ups.conf (5) - Linux Man Pages
ups.conf: UPS definitions for Network UPS Tools
ups.conf - UPS definitions for Network UPS Tools
This file is read by the driver controller upsdrvctl(8), the UPS drivers that use the common core (see nutupsdrv(8), and upsd(8)). The file begins with global directives, and then each UPS has a section which contains a number of directives that set parameters for that UPS.
A UPS section begins with the name of the UPS in brackets, and continues until the next UPS name in brackets or until EOF. The name "default" is used internally in upsd, so you can't use it in this file.
You must define the driver and port elements for each entry. Anything after that in a section is optional. A simple example might look like this:
[myups] driver = blazer_ser port = /dev/ttyS0 desc = "Web server UPS"
A slightly more complicated version includes some extras for the hardware-specific part of the driver:
[bigups] driver = apcsmart port = /dev/cua00 cable = 940-0095B sdtype = 2 desc = "Database server UPS"
In this case, the apcsmart(8) driver will receive variables called "cable" and "sdtype" which have special meanings. See the man pages of your driver(s) to learn which variables are supported and what they do.
- Optional. The driver will chroot(2) to this directory during initialization. This can be useful when securing systems.
- Optional. Path name of the directory in which the UPS driver executables reside. If you don't specify this, the programs look in a built-in default directory, which is often /usr/local/ups/bin.
- Optional. Same as the UPS field of the same name, but this is the default for UPSes that don't have the field.
Optional. Specify the number of attempts to start the driver(s), in case of failure, before giving up. A delay of
is inserted between each attempt. Caution should be taken when using this option, since it can impact the time taken by your system to start.
The default is 1 attempt.
Optional. Specify the delay between each restart attempt of the driver(s), as specified by
maxretry. Caution should be taken when using this option, since it can impact the time taken by your system to start.
The default is 5 seconds.
- Optional. The status of the UPS will be refreshed after a maximum delay which is controlled by this setting. This is normally 2 seconds. This may be useful if the driver is creating too much of a load on your system or network.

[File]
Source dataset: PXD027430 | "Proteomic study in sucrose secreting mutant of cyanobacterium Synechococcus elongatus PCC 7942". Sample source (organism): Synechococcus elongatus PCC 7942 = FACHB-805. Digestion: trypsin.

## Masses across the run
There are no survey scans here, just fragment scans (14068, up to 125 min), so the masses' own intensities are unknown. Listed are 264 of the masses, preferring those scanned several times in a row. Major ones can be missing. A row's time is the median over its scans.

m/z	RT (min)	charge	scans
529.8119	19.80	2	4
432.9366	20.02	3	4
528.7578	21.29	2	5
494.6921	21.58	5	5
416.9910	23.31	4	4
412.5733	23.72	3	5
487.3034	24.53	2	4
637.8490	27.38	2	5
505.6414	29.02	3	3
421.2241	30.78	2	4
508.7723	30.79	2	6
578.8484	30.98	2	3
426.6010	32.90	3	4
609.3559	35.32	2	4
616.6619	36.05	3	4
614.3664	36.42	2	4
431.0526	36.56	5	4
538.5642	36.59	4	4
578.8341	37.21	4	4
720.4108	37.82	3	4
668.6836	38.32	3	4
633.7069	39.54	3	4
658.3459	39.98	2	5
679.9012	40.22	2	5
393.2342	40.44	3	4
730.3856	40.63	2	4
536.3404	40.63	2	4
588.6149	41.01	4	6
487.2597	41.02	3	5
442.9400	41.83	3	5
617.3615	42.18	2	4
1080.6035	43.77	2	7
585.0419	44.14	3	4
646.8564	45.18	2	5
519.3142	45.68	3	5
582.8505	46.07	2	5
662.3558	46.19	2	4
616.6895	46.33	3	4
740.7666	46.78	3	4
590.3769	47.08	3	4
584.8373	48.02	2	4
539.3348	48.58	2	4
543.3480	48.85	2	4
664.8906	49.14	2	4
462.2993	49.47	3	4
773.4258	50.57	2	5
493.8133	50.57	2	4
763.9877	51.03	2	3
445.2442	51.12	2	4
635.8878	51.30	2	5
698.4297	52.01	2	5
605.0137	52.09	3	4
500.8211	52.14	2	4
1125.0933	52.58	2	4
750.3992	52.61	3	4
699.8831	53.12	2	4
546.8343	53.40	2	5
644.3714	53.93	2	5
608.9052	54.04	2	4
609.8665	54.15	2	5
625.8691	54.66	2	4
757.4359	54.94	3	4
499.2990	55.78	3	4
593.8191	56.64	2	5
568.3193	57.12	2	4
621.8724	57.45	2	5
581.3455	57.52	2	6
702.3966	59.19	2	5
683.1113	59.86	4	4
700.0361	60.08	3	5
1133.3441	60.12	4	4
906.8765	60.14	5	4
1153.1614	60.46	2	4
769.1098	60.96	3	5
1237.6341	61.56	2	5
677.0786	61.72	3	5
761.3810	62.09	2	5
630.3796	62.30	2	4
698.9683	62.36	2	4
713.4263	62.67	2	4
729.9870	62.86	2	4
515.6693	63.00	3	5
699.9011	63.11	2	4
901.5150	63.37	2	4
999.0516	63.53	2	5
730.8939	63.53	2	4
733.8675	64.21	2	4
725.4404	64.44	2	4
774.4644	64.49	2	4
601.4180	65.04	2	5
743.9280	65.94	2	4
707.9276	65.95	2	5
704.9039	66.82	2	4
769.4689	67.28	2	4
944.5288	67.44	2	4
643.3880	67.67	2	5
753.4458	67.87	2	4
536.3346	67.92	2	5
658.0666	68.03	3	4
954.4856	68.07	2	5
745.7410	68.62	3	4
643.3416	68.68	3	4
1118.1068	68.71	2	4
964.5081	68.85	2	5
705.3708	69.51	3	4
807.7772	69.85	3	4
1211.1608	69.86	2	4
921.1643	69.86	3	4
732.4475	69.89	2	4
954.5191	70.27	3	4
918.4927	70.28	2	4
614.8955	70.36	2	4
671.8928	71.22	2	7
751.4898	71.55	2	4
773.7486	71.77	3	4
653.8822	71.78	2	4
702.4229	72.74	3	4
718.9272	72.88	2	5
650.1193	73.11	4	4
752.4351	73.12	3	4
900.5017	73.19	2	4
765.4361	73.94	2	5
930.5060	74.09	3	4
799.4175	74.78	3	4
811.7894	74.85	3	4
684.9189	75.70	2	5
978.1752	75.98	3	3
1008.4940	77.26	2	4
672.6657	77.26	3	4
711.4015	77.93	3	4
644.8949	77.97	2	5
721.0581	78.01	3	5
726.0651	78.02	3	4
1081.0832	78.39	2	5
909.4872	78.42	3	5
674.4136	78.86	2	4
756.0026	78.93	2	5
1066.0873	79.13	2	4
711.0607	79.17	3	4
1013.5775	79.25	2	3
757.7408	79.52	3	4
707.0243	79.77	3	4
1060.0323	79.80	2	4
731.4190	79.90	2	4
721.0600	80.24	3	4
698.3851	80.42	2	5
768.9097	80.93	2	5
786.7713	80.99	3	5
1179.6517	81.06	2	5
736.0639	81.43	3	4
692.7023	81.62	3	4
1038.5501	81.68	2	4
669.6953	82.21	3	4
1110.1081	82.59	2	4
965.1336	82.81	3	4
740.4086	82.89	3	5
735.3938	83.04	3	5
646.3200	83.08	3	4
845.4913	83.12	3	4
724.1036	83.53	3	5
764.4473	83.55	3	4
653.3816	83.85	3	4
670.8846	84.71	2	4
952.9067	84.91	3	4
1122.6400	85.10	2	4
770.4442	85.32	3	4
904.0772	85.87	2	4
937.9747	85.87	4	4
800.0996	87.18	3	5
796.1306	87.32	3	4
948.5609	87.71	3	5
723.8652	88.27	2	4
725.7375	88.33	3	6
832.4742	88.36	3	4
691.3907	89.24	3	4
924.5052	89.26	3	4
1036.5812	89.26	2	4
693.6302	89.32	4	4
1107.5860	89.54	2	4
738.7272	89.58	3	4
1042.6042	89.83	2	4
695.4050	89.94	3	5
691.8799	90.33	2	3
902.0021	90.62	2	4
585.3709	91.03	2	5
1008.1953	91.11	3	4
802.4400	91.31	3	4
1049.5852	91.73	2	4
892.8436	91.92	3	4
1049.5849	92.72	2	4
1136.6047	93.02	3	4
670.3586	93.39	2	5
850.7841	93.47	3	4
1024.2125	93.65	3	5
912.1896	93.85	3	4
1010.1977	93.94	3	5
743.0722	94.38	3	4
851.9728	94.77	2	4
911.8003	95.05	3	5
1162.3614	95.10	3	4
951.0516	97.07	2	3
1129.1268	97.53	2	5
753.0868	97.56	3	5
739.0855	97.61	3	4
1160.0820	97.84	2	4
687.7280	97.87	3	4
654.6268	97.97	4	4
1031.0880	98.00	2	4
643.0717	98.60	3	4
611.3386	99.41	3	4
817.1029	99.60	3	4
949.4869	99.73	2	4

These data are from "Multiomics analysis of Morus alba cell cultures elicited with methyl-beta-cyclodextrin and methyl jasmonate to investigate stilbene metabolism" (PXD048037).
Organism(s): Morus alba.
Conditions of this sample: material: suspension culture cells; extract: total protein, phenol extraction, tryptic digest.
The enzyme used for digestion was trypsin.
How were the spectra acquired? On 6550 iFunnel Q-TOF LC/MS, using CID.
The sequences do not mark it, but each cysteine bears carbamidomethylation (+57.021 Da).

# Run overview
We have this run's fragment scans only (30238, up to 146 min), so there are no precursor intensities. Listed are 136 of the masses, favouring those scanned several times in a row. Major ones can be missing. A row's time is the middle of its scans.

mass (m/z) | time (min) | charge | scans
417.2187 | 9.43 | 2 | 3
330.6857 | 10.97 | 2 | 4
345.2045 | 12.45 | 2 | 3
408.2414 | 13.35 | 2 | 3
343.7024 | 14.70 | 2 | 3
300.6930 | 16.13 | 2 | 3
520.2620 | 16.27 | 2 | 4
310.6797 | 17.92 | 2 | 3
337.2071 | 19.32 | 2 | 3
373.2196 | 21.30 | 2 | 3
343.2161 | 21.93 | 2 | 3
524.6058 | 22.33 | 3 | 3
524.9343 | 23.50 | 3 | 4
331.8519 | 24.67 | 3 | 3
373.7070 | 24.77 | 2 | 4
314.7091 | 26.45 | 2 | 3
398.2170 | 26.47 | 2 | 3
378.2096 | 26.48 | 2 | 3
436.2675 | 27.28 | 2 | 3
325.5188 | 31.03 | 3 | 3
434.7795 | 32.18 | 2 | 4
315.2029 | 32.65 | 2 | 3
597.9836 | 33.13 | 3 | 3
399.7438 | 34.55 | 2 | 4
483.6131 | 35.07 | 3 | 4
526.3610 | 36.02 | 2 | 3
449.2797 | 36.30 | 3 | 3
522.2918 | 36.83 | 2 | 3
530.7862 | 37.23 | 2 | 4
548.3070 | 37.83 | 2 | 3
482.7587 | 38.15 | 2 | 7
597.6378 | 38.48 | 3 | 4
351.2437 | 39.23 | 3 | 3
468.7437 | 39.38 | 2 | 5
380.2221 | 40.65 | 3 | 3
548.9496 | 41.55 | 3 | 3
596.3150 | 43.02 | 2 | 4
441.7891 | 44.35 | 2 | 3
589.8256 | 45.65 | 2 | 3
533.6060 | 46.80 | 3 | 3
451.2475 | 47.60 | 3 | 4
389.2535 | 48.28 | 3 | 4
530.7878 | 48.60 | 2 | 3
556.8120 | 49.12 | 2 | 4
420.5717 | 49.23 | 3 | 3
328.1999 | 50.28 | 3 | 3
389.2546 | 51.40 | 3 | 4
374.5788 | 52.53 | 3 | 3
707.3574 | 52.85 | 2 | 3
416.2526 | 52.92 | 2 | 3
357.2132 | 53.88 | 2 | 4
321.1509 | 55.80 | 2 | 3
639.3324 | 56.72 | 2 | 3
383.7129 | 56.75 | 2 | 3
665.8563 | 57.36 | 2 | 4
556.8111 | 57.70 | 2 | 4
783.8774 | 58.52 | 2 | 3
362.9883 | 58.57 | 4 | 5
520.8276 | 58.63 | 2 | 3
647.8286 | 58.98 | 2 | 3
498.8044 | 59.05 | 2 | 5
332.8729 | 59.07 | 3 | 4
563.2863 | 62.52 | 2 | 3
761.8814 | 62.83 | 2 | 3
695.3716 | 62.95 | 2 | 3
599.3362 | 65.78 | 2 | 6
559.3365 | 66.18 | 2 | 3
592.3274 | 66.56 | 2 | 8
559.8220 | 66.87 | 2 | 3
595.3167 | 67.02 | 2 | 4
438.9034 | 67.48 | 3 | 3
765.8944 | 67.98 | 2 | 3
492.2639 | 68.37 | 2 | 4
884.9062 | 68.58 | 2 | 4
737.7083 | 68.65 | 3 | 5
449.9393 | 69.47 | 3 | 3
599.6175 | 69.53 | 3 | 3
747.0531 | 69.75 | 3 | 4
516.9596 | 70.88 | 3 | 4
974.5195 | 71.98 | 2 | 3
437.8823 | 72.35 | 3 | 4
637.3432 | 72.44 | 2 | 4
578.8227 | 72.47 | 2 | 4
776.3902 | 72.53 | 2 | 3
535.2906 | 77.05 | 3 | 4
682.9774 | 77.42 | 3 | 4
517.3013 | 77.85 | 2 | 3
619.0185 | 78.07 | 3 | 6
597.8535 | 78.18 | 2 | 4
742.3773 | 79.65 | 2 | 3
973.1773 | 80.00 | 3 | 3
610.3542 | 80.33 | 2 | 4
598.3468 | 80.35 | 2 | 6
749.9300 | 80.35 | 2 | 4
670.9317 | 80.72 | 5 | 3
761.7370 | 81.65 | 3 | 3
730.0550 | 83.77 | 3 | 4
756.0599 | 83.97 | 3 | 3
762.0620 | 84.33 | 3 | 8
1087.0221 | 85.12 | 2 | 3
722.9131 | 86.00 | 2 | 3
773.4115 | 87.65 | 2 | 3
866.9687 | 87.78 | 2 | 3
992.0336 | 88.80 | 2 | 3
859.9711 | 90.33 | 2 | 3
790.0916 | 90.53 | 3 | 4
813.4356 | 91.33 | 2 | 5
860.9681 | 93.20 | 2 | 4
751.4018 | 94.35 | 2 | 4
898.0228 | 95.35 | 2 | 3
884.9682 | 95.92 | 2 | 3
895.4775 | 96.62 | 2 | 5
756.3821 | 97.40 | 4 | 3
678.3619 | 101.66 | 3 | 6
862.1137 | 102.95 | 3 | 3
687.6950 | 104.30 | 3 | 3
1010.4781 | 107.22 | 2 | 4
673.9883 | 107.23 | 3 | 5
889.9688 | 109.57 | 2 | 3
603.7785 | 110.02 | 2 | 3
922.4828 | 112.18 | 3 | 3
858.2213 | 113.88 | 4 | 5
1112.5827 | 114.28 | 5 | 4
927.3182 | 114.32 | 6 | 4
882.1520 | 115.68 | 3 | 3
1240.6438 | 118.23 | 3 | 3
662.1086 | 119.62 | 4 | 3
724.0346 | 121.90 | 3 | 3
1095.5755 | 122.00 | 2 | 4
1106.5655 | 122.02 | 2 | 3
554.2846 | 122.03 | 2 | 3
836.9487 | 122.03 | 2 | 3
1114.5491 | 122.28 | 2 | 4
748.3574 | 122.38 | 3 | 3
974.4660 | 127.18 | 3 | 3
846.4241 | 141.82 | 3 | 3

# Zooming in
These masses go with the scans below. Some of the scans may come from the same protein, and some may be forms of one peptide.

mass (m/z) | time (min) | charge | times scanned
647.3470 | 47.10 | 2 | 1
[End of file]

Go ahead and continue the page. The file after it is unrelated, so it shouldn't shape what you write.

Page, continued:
- Optional. If started as root, the driver will setuid(2) to the user id associated with username.
- Required. This specifies which program will be monitoring this UPS. You need to specify the one that is compatible with your hardware. See nutupsdrv(8) for more information on drivers in general and pointers to the man pages of specific drivers.
- Required. This is the serial port where the UPS is connected. On a Linux system, the first serial port usually is /dev/ttyS0. On FreeBSD and similar systems, it probably will be /dev/cuaa0.
Optional. When you have multiple UPSes on your system, you usually need to turn them off in a certain order. upsdrvctl shuts down all the 0s, then the 1s, 2s, and so on. To exclude a UPS from the shutdown sequence, set this to -1.
The default value for this parameter is 0.
- Optional. This allows you to set a brief description that upsd will provide to clients that ask for a list of connected equipment.
Optional. When you specify this, the driver skips the port locking routines every time it starts. This may allow other processes to seize the port if you start more than one accidentally.
You should only use this if your system won't work without it.
This may be needed on Mac OS X systems.
Optional. When you specify this, the driver ignores a low battery condition flag that is reported by the UPS (some devices will switch off almost immediately after setting this flag, or will report this as soons as the mains fails). Instead it will use either of the following conditions to determine when the battery is low:
battery.charge < battery.charge.low battery.runtime < battery.runtime.low
The idea is to set the battery.charge.low and/or battery.runtime.low levels in ups.conf to a value that gives enough time to cleanly shutdown your system:
override.battery.charge.low = 30 override.battery.runtime.low = 180
In order for this to work, your UPS should be able to (reliably) report charge and/or runtime remaining on battery. Use with caution!
Optional. This can be set as a global variable above your first UPS definition and it can also be set in a UPS section. This value controls how long upsdrvctl will wait for the driver to finish starting. This keeps your system from getting stuck due to a broken driver or UPS.
The default is 45 seconds.
Optional. Set a default value for <variable> which is used in case the UPS doesn't provide a value, but will be overwritten if a value is available from the UPS:
default.input.voltage.nominal = 230
The above will report the nominal input voltage to be 230, unless the UPS tells us differently.
Optional. Set a value for <value> that overrides any value that may be read from the UPS. Used for overriding values from the UPS that are clearly wrong (some devices report wrong values for battery voltage for instance):
override.battery.voltage.nominal = 12
Use with caution! This will only change the appearance of the variable to the outside world, internally in the UPS the original value is used.
upsdrvctl(8) uses this file to start and stop the drivers.
The drivers themselves also obtain configuration data from this file. Each driver looks up its section and uses that to configure itself.
upsd(8) learns about which UPSes are installed on this system by reading this file. If this system is called "doghouse" and you have defined a UPS in your ups.conf called "snoopy", then you can monitor it from upsc(8) or similar as "snoopy [at] doghouse".
The NUT (Network UPS Tools) home page: http://www.networkupstools.org/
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